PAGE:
By Jesse Wood
Sunday’s dedication of the monument marking the historic black cemetery off of Howard Street in Boone caps a multi-year effort by the Junaluska Heritage Association to honor the gravesite of more than 160 African Americans.
Collaborating on this project and the dedication were the Town of Boone, Boone’s Historic Preservation Commission, Appalachian State University and the Junaluska Heritage Association, an organization formed to preserve the heritage of the only African American community in Watauga County.
Boone Mayor Rennie Brantz described the evolution of this historic black cemetery and its recent integration with the adjacent white cemetery a “pivotal” moment for the Town of Boone.
Brantz’ speech at the dedication on Sunday noted that the town and its community members have “recovered and discovered” the town’s past through similar historical projects like this cemetery dedication, the ginseng marker on King Street and the restoration of the Appalachian Theatre, the post office and the Jones House, all of which are in downtown Boone.
“From this whole process, we learned a whole more about our community and our town,” Brantz said. “I think it’s helped make us a whole community. It deepens our identity of the Boone community and it enriches and expands our understanding of who we are and where we came from.”
In 2014, the Junaluska Heritage Association requested that Boone’s Historic Preservation Commission – and in turn the Boone Town Council – assist in protecting and preserving the black section of the old Councill Memorial Cemetery.
At the time, the main entrance to the white section of the cemetery was adorned with a black iron gate between two stone pillars and the entire white section was fenced. Upon walking through the white section, a chain link fence separated the black cemetery, which featured two headstones. This area was a grassy field that essentially rolled toward Brown Street.
In requesting assistance in 2014, Roberta Jackson of the Junaluska Heritage Association wrote, “The cemetery is adjacent to Appalachian State University and students and others have been observed sunbathing on the property, using the field as a place for pet dogs to relieve themselves, and as a burial ground for pets. Tombstones have been moved, removed or toppled in the past.”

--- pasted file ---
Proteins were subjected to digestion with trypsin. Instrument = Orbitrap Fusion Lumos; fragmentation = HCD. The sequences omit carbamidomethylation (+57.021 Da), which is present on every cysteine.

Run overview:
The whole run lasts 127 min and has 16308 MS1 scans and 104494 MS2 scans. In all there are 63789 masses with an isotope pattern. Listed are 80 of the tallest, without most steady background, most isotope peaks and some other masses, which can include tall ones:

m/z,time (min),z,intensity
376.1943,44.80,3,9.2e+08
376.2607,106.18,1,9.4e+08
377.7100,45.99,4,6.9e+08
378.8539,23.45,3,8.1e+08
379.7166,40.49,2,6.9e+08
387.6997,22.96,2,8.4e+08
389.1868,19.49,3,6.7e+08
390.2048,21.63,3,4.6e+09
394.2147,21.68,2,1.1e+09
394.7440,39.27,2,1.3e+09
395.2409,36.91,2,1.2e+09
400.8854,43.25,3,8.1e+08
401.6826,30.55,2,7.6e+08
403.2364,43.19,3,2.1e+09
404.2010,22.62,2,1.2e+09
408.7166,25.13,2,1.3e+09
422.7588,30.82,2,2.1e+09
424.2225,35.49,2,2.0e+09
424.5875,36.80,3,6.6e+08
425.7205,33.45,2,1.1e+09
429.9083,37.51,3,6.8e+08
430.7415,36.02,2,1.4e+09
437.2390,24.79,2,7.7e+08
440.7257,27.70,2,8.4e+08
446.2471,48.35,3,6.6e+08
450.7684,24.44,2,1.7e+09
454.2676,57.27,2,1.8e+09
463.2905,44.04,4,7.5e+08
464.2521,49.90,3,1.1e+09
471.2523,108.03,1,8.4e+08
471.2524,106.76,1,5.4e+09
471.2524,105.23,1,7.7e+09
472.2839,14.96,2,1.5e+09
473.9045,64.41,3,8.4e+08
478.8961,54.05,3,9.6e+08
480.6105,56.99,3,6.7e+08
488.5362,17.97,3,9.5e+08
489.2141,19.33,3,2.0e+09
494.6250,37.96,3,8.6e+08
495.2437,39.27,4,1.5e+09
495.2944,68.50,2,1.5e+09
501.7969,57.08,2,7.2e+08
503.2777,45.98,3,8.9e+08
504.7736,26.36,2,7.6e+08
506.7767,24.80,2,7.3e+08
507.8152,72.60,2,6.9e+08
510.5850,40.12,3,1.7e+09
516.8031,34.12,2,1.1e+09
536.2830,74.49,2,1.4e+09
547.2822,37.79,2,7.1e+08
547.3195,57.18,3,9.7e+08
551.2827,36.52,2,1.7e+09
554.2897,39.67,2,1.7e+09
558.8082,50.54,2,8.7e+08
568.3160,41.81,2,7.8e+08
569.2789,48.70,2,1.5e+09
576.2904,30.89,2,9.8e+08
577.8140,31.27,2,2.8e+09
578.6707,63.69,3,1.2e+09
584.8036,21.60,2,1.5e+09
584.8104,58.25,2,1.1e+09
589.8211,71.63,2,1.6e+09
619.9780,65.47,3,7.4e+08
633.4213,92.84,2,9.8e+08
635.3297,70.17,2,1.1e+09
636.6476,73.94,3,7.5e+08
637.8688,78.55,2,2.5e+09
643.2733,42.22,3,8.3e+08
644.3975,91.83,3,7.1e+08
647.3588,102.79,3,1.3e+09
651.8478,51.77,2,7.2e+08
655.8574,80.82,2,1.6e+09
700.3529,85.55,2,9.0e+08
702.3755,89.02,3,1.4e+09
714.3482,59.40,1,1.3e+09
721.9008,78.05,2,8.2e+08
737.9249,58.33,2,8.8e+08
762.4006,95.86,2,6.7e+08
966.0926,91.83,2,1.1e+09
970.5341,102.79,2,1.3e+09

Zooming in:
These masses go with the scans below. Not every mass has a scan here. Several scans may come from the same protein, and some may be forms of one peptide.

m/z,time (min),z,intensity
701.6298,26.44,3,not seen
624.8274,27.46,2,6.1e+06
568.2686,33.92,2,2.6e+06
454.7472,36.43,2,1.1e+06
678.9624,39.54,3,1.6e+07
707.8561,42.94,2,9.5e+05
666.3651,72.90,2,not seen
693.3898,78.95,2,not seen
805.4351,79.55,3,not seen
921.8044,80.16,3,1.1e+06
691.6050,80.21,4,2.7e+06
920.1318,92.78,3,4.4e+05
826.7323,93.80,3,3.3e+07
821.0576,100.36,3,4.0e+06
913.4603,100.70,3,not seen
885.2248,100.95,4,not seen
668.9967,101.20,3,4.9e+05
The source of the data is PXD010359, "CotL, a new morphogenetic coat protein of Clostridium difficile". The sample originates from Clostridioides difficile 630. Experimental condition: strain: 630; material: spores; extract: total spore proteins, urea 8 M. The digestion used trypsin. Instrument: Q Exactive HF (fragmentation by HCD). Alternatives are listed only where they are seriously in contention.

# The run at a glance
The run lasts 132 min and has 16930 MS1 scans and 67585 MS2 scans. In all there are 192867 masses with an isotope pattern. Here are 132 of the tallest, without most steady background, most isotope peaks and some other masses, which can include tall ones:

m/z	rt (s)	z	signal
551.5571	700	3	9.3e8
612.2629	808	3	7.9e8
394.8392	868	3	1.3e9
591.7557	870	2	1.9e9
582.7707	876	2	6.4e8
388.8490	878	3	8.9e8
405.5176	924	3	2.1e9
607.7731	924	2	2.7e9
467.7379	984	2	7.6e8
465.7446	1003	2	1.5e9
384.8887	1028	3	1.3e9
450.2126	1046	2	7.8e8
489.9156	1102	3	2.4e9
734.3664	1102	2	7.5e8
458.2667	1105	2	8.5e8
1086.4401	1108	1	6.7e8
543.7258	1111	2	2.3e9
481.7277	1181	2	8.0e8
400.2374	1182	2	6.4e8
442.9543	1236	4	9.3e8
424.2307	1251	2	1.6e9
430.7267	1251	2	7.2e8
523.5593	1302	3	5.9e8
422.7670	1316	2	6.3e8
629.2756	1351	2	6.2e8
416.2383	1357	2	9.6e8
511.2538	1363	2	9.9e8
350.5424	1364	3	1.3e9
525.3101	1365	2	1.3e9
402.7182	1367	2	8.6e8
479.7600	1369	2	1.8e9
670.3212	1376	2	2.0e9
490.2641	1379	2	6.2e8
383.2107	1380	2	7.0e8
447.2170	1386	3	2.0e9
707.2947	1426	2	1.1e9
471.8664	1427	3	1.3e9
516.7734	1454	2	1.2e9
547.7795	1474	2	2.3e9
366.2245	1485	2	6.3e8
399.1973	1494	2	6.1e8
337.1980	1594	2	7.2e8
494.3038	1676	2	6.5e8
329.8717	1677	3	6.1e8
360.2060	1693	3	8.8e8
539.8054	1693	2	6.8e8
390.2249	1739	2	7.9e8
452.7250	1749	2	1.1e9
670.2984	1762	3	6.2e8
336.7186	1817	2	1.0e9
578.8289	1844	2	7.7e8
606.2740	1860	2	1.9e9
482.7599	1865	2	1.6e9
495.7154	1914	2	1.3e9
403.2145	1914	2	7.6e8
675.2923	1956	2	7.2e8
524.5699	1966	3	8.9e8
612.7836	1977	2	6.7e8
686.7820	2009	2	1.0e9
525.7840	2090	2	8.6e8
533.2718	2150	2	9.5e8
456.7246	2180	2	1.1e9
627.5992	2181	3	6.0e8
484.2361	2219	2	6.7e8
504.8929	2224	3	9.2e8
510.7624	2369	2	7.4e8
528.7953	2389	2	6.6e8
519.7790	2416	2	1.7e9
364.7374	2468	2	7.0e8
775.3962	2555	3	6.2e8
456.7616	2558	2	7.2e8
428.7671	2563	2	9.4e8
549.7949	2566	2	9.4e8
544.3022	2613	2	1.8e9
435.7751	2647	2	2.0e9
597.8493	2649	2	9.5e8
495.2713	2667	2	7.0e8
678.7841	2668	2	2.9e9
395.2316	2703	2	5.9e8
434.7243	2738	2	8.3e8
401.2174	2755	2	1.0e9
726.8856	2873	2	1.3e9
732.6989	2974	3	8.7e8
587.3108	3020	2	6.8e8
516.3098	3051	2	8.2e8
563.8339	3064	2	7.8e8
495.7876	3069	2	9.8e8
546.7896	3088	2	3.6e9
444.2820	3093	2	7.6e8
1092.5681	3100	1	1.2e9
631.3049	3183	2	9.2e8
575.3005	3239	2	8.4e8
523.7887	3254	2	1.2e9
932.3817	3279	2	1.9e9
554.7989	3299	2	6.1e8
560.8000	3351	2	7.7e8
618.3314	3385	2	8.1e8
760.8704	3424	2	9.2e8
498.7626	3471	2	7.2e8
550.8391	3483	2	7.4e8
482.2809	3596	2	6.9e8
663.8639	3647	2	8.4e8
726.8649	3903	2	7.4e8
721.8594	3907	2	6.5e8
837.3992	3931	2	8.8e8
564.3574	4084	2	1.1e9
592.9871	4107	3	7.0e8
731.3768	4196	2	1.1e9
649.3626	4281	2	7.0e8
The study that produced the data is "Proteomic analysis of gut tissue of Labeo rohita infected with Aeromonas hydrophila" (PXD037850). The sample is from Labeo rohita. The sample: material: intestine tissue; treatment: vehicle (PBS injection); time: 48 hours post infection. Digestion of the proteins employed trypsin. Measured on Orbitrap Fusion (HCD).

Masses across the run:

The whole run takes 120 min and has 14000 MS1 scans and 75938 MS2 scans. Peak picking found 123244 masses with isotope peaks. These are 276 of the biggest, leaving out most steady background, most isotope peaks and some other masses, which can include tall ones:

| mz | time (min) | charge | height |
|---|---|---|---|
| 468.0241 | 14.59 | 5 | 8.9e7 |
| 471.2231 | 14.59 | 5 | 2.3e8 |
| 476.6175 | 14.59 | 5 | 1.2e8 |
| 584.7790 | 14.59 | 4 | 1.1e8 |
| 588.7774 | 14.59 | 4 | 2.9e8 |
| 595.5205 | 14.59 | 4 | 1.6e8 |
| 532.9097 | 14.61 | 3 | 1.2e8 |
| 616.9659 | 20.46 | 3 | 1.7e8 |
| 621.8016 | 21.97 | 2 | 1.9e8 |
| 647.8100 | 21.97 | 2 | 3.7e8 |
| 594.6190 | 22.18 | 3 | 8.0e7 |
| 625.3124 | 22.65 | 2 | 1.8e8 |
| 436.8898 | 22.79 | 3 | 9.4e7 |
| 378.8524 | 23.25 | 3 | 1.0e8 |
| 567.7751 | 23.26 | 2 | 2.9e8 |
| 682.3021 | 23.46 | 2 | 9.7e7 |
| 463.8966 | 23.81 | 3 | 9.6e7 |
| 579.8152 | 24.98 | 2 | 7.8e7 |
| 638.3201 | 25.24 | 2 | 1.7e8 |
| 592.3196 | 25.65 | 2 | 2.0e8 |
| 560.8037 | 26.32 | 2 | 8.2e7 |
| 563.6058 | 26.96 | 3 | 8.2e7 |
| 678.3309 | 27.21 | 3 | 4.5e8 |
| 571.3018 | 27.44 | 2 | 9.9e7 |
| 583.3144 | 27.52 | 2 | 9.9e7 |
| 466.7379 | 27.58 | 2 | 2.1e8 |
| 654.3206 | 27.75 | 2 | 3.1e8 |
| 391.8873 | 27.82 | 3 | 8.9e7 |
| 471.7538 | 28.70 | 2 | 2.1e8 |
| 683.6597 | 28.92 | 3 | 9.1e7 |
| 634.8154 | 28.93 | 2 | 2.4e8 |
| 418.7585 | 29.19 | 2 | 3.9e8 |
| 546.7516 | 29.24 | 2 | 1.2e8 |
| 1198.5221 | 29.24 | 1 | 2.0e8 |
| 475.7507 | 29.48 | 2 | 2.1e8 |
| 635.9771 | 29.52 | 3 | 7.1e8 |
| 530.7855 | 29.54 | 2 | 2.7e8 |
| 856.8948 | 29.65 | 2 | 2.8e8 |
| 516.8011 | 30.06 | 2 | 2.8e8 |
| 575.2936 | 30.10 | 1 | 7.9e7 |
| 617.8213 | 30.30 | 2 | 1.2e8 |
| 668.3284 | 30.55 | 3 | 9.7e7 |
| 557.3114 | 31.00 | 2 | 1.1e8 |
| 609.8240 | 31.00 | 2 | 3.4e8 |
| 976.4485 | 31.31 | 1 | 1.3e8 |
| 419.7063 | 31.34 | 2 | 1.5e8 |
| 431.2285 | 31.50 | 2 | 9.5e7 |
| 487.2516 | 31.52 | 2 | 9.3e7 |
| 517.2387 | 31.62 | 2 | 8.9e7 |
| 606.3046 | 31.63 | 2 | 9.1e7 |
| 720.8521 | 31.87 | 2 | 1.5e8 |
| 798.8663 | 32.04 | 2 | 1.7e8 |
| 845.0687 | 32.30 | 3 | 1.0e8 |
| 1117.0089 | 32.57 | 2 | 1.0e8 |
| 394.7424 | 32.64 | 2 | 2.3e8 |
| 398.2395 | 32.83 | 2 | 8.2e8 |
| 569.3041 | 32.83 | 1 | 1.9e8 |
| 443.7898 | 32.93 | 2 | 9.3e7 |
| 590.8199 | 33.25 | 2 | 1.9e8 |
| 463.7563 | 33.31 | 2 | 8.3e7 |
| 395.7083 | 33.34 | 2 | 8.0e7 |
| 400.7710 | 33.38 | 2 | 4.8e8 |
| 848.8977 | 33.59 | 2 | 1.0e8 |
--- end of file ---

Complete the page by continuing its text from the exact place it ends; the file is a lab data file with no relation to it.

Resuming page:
She added that much of the black section is on land governed by white trustees.
The Boone Town Council agreed to investigate the ownership of the land, secure permission to place signage marking the property as a historical cemetery and also note that defacing and desecrating gravesites was a criminal act. Today, the town now manages the cemetery and more improvements are scheduled.
Eric Plaag, chair of the Historic Preservation Commission and a historical consultant, was tasked with researching who owned the five plots of land that made up the cemetery. He recounted more than 150 years of history at the dedication.
“Sometime before the American Civil War, Benjamin Councill Sr. began laying out graves on this hillside for white members of his and related families. It is likely he did the same for the people he enslaved. Setting their graves apart from his family as was the custom at the time,” Plaag said at the dedication.
Plaag said that after the war, the division of the gravesites continued with the white bodies buried to the west and black bodies buried to the east. The first reference of the black section of the cemetery that he could find during his research was in an obituary about Beverly Williams in 1918 in the Watauga Democrat.
In 1956, burials of blacks ceased at this cemetery when Watauga County deeded two acres of land for a new cemetery at the Clarissa Hills Cemetery off of Westview Heights Drive.
“Within 15 years by the 1970s, the trustees of the Boone City Cemetery, which cared only for the white section, had erected a chain link fence around the white section, further amplifying the division between the two sections,” Plaag said. “For a time, there wasn’t even a gate to move between the two sections.”
Boone Town Manager John Ward noted that the Town of Boone appropriated $100,000 for the cemetery during last year’s budget. This funded major tree work, a retaining wall to prevent erosion and the removal of the fence dividing the white and black section of the cemetery.
“This is probably one of my most proud moments in Boone as I came up and personally got to tear down that fence,” Ward said.
Ward noted that an aluminum fence will later be installed around the entire cemetery’s perimeter and that the town’s cultural resources department will focus on education and interpretation.
Roberta Jackson with the Junaluska Heritage Association gave thanks to all of those who supported this project. She mentioned Dr. Andrea Burns and her class, Dr. Susan Keefe and Dr. Tom Whyte for their research into the old Councill Cemetery.
She thanked Eric Plaag for his findings, Sandy Hagler for her collection of oral history and Kate Johnson and App State’s ACT (Appalachian and the Community Together) organization, which raised $3,000 for this project. And, of course, everyone supporting the Junaluska Heritage Association.
“I hope I haven’t missed anybody because there are so many people that we really could thank,” Jackson said.
The marker names 65 known individuals and also honors 100 other individuals buried in the black cemetery that are unknown. Sonar equipment was used to map out the coordinates of the graves.